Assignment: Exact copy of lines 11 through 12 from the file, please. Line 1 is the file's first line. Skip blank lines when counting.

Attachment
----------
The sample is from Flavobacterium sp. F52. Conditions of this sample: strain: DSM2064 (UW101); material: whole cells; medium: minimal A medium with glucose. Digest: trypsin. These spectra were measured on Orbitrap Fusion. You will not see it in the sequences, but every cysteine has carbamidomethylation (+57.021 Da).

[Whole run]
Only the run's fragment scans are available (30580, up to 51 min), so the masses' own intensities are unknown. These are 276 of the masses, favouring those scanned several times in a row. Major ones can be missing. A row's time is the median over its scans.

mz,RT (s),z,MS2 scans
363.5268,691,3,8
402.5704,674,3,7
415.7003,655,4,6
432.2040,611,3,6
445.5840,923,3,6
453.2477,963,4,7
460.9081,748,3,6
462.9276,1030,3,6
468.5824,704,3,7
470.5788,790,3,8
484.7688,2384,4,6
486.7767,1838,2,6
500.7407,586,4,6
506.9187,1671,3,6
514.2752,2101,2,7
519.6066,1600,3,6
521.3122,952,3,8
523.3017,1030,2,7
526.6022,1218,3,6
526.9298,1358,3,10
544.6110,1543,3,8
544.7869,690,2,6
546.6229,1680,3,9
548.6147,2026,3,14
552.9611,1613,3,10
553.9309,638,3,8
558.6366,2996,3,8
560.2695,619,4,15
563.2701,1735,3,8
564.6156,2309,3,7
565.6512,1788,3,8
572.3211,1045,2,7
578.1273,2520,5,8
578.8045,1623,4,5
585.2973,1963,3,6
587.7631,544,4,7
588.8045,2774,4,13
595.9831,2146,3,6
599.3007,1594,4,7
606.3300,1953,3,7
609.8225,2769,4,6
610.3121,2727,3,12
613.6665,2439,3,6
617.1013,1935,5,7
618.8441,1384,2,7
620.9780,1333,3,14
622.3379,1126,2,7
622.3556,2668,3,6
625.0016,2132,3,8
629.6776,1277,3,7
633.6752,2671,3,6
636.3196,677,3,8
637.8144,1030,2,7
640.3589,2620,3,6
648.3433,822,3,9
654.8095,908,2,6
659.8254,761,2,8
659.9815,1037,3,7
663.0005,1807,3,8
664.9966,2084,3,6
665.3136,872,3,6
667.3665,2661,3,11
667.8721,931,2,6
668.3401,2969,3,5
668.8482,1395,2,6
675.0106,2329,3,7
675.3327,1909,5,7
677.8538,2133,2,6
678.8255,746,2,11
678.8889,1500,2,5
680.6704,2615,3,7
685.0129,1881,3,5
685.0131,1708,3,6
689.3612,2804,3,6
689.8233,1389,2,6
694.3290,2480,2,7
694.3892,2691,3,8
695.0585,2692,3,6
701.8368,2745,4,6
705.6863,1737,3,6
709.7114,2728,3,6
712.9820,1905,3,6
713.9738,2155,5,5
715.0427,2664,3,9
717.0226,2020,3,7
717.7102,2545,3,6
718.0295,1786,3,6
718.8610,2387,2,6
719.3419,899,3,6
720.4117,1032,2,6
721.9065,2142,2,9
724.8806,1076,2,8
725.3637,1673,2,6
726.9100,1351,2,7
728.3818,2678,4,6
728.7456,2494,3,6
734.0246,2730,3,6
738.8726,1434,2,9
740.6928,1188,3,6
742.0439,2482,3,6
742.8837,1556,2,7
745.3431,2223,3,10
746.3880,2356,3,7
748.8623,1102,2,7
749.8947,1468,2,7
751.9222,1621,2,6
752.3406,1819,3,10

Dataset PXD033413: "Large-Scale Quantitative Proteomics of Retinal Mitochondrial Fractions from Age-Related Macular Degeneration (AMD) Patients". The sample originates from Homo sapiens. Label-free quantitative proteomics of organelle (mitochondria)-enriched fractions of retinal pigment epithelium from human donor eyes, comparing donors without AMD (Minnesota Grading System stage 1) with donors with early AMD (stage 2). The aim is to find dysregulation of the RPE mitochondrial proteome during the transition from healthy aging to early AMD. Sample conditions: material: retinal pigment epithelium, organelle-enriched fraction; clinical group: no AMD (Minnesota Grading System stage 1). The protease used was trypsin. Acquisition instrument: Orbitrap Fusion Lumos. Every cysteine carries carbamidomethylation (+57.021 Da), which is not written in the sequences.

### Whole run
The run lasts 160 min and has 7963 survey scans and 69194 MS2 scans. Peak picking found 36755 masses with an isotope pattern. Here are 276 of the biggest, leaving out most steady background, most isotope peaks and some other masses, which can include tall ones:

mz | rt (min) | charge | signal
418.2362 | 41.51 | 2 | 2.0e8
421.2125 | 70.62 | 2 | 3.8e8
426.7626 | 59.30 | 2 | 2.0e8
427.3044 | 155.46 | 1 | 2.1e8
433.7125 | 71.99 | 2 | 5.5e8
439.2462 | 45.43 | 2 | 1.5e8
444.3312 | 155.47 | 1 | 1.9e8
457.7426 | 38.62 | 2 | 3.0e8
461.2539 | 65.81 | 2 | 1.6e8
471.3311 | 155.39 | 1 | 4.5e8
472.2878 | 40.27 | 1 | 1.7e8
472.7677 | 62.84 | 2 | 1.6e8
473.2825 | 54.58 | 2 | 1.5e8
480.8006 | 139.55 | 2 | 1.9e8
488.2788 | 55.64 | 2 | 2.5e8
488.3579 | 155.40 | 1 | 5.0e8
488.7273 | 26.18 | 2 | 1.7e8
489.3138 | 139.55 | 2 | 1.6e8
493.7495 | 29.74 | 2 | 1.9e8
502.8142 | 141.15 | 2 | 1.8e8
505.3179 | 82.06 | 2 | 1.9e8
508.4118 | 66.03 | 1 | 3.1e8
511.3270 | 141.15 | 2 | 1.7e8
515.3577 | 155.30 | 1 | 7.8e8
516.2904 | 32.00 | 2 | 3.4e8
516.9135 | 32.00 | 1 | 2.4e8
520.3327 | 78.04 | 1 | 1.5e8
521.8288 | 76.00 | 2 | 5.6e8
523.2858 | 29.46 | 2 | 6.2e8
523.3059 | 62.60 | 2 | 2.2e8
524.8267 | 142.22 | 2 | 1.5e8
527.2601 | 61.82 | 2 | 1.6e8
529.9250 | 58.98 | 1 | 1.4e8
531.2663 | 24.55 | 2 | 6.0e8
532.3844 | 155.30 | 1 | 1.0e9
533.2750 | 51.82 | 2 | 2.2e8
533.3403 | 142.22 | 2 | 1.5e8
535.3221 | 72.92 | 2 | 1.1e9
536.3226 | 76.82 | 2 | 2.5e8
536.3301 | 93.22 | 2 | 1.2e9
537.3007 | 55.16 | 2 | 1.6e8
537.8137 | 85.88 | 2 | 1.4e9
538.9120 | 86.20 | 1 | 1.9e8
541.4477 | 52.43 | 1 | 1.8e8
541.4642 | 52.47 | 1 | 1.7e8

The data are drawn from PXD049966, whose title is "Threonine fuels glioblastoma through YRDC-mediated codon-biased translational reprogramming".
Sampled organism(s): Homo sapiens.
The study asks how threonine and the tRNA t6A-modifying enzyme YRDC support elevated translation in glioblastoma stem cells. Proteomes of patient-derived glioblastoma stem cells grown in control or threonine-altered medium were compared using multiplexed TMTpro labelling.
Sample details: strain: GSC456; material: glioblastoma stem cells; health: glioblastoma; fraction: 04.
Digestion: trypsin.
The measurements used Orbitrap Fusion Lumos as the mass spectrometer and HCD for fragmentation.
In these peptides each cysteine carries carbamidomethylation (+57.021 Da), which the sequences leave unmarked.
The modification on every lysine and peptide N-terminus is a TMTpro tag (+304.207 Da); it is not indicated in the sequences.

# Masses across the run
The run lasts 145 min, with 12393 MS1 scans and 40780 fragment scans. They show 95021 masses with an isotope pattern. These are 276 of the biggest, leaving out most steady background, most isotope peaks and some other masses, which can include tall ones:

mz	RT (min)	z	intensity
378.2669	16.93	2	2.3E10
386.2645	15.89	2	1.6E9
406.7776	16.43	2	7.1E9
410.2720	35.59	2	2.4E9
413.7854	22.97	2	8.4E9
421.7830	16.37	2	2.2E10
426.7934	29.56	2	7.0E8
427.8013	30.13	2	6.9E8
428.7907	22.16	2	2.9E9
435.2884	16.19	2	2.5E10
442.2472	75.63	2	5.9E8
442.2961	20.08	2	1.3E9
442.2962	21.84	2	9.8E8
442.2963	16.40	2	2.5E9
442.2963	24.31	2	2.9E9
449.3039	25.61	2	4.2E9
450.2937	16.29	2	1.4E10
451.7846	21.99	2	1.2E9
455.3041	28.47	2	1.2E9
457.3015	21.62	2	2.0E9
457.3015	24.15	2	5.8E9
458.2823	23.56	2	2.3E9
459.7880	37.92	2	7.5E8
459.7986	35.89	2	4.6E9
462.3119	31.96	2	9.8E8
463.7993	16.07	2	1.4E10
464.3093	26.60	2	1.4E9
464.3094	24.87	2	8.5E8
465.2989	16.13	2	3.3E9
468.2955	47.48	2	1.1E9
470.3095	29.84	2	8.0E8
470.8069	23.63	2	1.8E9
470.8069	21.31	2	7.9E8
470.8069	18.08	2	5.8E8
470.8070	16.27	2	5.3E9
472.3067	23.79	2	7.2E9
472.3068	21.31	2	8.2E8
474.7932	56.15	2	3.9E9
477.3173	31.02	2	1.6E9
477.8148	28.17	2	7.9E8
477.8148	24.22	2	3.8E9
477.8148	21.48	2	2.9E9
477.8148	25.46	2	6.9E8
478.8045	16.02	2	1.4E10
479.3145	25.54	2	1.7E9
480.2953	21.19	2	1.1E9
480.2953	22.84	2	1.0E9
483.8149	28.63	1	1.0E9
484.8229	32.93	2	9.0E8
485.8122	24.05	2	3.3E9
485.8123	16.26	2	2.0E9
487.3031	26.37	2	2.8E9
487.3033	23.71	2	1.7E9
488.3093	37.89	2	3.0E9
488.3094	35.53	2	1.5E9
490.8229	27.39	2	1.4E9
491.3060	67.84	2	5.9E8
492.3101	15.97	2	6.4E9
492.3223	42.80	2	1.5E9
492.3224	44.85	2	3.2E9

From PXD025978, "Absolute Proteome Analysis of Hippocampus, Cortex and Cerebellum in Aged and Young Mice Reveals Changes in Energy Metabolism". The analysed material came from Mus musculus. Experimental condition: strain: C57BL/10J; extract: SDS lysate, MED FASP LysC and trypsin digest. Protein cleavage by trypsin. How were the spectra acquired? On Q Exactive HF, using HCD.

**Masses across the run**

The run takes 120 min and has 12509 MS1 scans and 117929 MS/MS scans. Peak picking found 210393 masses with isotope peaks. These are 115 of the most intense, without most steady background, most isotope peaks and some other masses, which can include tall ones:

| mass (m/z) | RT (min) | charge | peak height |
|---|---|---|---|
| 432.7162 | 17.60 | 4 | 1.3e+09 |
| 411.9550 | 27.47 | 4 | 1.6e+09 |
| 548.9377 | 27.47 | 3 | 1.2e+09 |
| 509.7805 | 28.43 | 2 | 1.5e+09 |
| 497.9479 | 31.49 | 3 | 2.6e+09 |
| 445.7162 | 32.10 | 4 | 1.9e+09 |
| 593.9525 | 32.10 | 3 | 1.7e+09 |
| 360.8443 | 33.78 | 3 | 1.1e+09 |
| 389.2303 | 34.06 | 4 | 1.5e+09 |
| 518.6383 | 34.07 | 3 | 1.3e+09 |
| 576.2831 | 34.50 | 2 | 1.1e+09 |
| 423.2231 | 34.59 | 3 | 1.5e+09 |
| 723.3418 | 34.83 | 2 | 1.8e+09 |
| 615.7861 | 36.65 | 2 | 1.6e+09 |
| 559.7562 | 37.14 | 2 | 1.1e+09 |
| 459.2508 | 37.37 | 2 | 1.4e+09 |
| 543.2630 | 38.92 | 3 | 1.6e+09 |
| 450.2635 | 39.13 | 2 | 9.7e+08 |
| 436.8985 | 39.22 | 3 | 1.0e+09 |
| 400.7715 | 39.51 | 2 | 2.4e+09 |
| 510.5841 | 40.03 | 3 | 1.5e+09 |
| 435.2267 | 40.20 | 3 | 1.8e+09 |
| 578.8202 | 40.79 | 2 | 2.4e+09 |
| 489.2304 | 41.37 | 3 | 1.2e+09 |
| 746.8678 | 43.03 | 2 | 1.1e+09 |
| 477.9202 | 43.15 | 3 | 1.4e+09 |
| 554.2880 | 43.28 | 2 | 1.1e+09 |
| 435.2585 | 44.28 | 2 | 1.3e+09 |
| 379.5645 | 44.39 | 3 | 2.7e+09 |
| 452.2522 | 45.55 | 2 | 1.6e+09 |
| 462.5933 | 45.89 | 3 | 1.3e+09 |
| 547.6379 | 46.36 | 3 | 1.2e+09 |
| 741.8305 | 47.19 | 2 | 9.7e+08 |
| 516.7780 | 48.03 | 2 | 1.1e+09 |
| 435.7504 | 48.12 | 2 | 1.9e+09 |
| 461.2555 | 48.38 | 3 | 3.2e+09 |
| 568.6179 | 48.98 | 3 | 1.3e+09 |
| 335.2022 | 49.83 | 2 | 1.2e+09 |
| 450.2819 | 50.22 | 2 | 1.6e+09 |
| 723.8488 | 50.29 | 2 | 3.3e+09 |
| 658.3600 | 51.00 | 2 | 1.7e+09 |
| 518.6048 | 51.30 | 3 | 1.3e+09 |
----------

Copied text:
460.9081,748,3,6
462.9276,1030,3,6